Carleton University with support from the Province of Ontario and the City of Ottawa is holding an International Summit on Accessibility in July 2014 in Ottawa.  The summit will promote access and inclusion for persons with disabilities in all aspects of life. The major theme is “Making it Happen – Intention to Action” and there are three primary streams: Innovation, Technology and Accessible Communities. Each stream will address issues of accessibility in recreation and the physical environment, as well as education, communication, employment, and mobility health. There will be a special emphasis on employment.  Some of the keynote speakers have been announced, the call for presentations has been made, registration and accommodation information, and the Sponsorship and Exhibits Prospectus is now available.

Good practice guide to creating an accessible stadium and matchday experience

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Soccer ball in front of a goal public domain image

The Union of European Football Associations (UEFA) based in Switzerland has produced a guide entitled Access for all: UEFA and CAFÉ good practice guide to creating an accessible stadium and matchday experience.  The 115 page publication has extensive information on what makes good access at football venues, including approaching and leaving the stadium, moving around in the stadium, access to information, access in viewing areas, and amenities, and training in disabilities issues.  It also discusses why good access is important, the different models of disability, equality legislation, accessibility auditing and planning.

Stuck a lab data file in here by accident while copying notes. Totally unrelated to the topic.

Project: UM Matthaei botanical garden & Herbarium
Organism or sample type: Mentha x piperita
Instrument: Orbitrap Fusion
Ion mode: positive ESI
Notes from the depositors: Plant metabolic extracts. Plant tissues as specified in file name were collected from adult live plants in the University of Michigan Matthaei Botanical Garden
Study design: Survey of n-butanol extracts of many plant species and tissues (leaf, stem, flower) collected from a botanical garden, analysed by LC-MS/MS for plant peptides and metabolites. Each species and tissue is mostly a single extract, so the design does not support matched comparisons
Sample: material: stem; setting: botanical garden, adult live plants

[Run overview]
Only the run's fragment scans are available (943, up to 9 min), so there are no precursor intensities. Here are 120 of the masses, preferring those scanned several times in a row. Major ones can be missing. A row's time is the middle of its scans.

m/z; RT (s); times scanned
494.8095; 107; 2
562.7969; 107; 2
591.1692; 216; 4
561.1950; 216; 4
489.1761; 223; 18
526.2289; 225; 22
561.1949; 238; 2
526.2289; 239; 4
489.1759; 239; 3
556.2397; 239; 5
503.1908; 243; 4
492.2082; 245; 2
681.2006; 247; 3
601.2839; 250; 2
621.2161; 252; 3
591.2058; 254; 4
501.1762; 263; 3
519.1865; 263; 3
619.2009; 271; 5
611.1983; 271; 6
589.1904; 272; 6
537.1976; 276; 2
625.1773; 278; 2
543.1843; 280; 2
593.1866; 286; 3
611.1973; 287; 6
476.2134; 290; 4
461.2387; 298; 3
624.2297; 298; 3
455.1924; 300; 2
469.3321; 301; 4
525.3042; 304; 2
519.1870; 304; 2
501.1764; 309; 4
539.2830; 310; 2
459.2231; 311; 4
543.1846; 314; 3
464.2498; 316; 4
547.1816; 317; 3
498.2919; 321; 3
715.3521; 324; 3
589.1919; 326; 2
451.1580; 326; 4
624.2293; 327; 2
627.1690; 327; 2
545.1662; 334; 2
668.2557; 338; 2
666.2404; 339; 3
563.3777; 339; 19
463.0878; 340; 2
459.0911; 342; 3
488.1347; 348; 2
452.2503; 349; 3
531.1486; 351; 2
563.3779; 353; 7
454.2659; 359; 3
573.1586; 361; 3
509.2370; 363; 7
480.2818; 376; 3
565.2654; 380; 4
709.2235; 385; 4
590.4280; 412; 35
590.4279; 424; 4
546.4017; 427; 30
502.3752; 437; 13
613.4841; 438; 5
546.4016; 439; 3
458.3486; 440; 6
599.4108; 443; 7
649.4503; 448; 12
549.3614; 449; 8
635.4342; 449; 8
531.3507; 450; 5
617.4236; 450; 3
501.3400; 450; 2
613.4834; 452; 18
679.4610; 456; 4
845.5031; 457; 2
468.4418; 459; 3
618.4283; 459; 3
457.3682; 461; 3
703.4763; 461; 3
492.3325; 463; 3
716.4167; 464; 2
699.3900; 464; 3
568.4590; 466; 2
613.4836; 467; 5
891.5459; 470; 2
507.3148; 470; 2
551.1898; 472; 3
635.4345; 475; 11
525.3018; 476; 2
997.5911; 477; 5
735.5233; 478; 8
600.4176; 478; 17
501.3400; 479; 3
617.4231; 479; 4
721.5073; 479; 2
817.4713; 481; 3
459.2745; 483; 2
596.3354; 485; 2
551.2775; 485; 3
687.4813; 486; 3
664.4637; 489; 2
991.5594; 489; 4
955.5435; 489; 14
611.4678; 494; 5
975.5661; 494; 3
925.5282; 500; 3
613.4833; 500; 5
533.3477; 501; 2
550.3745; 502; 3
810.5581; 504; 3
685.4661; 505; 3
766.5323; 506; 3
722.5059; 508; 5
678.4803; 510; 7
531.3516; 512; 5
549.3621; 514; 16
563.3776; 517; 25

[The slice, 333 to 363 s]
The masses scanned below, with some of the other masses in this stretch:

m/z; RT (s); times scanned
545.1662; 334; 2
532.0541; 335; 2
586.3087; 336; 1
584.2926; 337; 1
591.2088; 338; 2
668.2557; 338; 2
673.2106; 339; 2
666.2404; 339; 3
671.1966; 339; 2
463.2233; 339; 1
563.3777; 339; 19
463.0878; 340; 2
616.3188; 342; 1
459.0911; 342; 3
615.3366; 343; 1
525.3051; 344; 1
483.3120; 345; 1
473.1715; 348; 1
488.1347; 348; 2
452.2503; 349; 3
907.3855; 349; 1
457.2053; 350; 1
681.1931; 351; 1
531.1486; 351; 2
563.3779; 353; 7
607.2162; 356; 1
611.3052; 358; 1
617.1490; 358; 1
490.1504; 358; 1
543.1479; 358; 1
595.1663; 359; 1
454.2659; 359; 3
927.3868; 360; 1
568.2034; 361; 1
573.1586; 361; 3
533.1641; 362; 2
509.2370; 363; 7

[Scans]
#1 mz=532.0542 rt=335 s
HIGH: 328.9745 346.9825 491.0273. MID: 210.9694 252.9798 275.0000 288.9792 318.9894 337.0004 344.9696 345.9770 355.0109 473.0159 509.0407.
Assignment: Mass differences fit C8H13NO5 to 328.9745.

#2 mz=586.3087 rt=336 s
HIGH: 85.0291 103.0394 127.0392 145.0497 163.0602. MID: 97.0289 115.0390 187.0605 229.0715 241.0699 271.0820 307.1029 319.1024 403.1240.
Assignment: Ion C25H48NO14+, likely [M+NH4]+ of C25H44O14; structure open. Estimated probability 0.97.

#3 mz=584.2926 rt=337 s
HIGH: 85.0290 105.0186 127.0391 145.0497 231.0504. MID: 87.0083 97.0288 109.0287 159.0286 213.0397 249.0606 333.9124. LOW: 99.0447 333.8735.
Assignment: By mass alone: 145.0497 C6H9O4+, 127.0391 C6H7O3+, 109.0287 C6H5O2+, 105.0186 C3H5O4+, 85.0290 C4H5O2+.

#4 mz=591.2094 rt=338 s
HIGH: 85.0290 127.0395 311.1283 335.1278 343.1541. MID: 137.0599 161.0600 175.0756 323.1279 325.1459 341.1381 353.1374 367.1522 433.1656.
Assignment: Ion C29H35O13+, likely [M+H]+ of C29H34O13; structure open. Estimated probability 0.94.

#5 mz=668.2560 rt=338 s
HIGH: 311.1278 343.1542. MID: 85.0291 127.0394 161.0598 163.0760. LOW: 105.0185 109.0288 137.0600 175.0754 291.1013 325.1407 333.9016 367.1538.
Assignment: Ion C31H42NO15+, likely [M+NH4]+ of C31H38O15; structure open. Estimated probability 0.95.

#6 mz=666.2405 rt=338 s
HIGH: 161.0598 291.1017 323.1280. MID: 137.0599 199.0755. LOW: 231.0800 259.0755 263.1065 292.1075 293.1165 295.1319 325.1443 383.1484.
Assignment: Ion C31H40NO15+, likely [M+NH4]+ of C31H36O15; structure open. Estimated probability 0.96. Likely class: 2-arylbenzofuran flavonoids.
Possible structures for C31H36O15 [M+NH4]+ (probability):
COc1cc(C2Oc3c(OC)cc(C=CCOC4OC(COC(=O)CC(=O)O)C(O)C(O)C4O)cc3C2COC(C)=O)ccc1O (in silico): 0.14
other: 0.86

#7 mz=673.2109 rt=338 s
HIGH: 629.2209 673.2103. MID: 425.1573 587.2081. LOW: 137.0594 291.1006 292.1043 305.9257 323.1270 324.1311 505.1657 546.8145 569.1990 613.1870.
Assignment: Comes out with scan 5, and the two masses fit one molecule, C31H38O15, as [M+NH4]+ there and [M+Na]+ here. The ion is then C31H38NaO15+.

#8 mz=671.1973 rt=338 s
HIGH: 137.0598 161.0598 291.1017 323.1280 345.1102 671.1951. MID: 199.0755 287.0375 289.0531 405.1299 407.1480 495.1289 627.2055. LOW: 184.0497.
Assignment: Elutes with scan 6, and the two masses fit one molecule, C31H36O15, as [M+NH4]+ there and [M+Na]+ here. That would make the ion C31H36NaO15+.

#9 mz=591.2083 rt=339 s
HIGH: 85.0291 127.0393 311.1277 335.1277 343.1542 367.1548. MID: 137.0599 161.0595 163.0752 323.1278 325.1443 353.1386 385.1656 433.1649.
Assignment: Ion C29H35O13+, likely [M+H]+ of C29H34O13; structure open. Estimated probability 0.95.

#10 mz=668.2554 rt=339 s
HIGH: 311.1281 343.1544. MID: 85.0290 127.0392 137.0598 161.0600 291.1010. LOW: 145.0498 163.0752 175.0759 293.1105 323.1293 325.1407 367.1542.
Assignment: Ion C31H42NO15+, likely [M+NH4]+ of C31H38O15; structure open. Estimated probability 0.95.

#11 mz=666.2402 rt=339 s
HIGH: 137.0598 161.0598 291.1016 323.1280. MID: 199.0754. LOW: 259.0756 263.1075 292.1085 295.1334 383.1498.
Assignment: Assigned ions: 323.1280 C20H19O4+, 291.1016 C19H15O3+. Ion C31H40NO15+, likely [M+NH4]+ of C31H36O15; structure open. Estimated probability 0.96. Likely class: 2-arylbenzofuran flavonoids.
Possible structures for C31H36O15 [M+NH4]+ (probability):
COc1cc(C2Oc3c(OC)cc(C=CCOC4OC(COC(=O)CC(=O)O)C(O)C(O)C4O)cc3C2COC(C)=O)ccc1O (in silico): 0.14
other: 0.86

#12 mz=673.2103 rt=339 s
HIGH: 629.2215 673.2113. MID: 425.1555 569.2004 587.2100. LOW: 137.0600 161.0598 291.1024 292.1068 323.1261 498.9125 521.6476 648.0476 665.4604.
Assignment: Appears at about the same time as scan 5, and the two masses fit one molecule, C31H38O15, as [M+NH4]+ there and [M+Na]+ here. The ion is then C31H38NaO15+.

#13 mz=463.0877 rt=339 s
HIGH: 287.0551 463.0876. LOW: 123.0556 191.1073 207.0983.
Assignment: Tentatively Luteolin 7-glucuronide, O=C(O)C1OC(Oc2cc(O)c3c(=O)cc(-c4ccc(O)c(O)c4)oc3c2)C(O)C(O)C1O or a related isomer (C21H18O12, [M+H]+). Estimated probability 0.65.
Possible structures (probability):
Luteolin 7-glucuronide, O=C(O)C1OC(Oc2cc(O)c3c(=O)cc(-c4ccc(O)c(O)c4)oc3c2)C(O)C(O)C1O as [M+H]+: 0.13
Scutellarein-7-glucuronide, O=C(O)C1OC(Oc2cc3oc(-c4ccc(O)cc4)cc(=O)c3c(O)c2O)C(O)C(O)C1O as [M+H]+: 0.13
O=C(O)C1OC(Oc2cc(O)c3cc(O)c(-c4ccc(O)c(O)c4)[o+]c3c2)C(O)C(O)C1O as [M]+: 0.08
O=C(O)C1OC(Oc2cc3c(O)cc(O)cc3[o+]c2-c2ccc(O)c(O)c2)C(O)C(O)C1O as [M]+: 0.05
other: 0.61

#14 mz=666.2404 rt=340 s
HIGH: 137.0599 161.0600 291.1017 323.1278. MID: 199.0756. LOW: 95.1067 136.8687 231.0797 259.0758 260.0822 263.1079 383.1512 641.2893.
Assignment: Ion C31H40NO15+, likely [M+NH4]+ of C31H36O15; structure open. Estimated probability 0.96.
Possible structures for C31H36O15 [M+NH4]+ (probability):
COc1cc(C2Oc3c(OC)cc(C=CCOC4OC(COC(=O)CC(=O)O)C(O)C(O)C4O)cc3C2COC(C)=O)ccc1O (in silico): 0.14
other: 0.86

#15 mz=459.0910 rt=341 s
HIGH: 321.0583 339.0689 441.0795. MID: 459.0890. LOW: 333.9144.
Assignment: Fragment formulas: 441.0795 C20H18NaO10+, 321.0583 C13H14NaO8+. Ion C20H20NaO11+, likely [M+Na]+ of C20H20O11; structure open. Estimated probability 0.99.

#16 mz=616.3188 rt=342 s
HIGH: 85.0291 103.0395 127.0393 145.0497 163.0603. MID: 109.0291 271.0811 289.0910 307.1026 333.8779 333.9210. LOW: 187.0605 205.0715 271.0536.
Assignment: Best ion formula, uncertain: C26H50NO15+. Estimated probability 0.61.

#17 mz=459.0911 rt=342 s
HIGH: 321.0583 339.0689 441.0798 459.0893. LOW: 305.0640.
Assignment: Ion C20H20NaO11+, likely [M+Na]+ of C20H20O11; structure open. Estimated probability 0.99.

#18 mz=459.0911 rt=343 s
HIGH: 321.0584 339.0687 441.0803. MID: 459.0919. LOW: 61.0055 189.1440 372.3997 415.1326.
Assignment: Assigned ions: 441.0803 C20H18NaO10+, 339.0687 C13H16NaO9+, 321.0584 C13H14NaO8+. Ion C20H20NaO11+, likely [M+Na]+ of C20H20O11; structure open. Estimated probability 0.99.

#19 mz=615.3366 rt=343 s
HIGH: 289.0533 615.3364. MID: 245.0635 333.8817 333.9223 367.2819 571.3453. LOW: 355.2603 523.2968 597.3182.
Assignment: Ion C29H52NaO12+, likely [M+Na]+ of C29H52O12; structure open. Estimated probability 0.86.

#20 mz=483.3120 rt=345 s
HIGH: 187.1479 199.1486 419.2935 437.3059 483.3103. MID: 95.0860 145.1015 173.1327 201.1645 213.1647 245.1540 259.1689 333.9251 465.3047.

There are more than 80 million disabled people living in the European Union alone (equivalent to the populations of Belgium, the Czech Republic, Greece, Hungary, and the Netherlands combined).  The UEFA estimates that about 500,000 of these are likely to be active football spectators, a number the charity CAFÉ  (Access to Football in Europe) thinks will rise considerably with improved stadium access.  In addition, one in four Europeans has a family member with a disability, while 60% know someone who is disabled.  This is a big fan base and a big market.  In 2009, the UEFA donated its Monaco Charity Award to the National Association for Disabled Supporters (now known as the Level Playing Field) to help establish CAFÉ.  CAFÉ was created to “ensure disabled supporters across the UEFA’s 53 member associations can enjoy attending football matches and to make it a problem-free and inclusive experience for all”.  CAFÉ cooperated with organisations such as the European Commission Committee for Standardization (CEN) to ensure a pan-Euro approach to building standards and good practice for sports stadiums.

Follow on Twitter: @UEFAcom @cafefootball @lpftweets @Standards4EU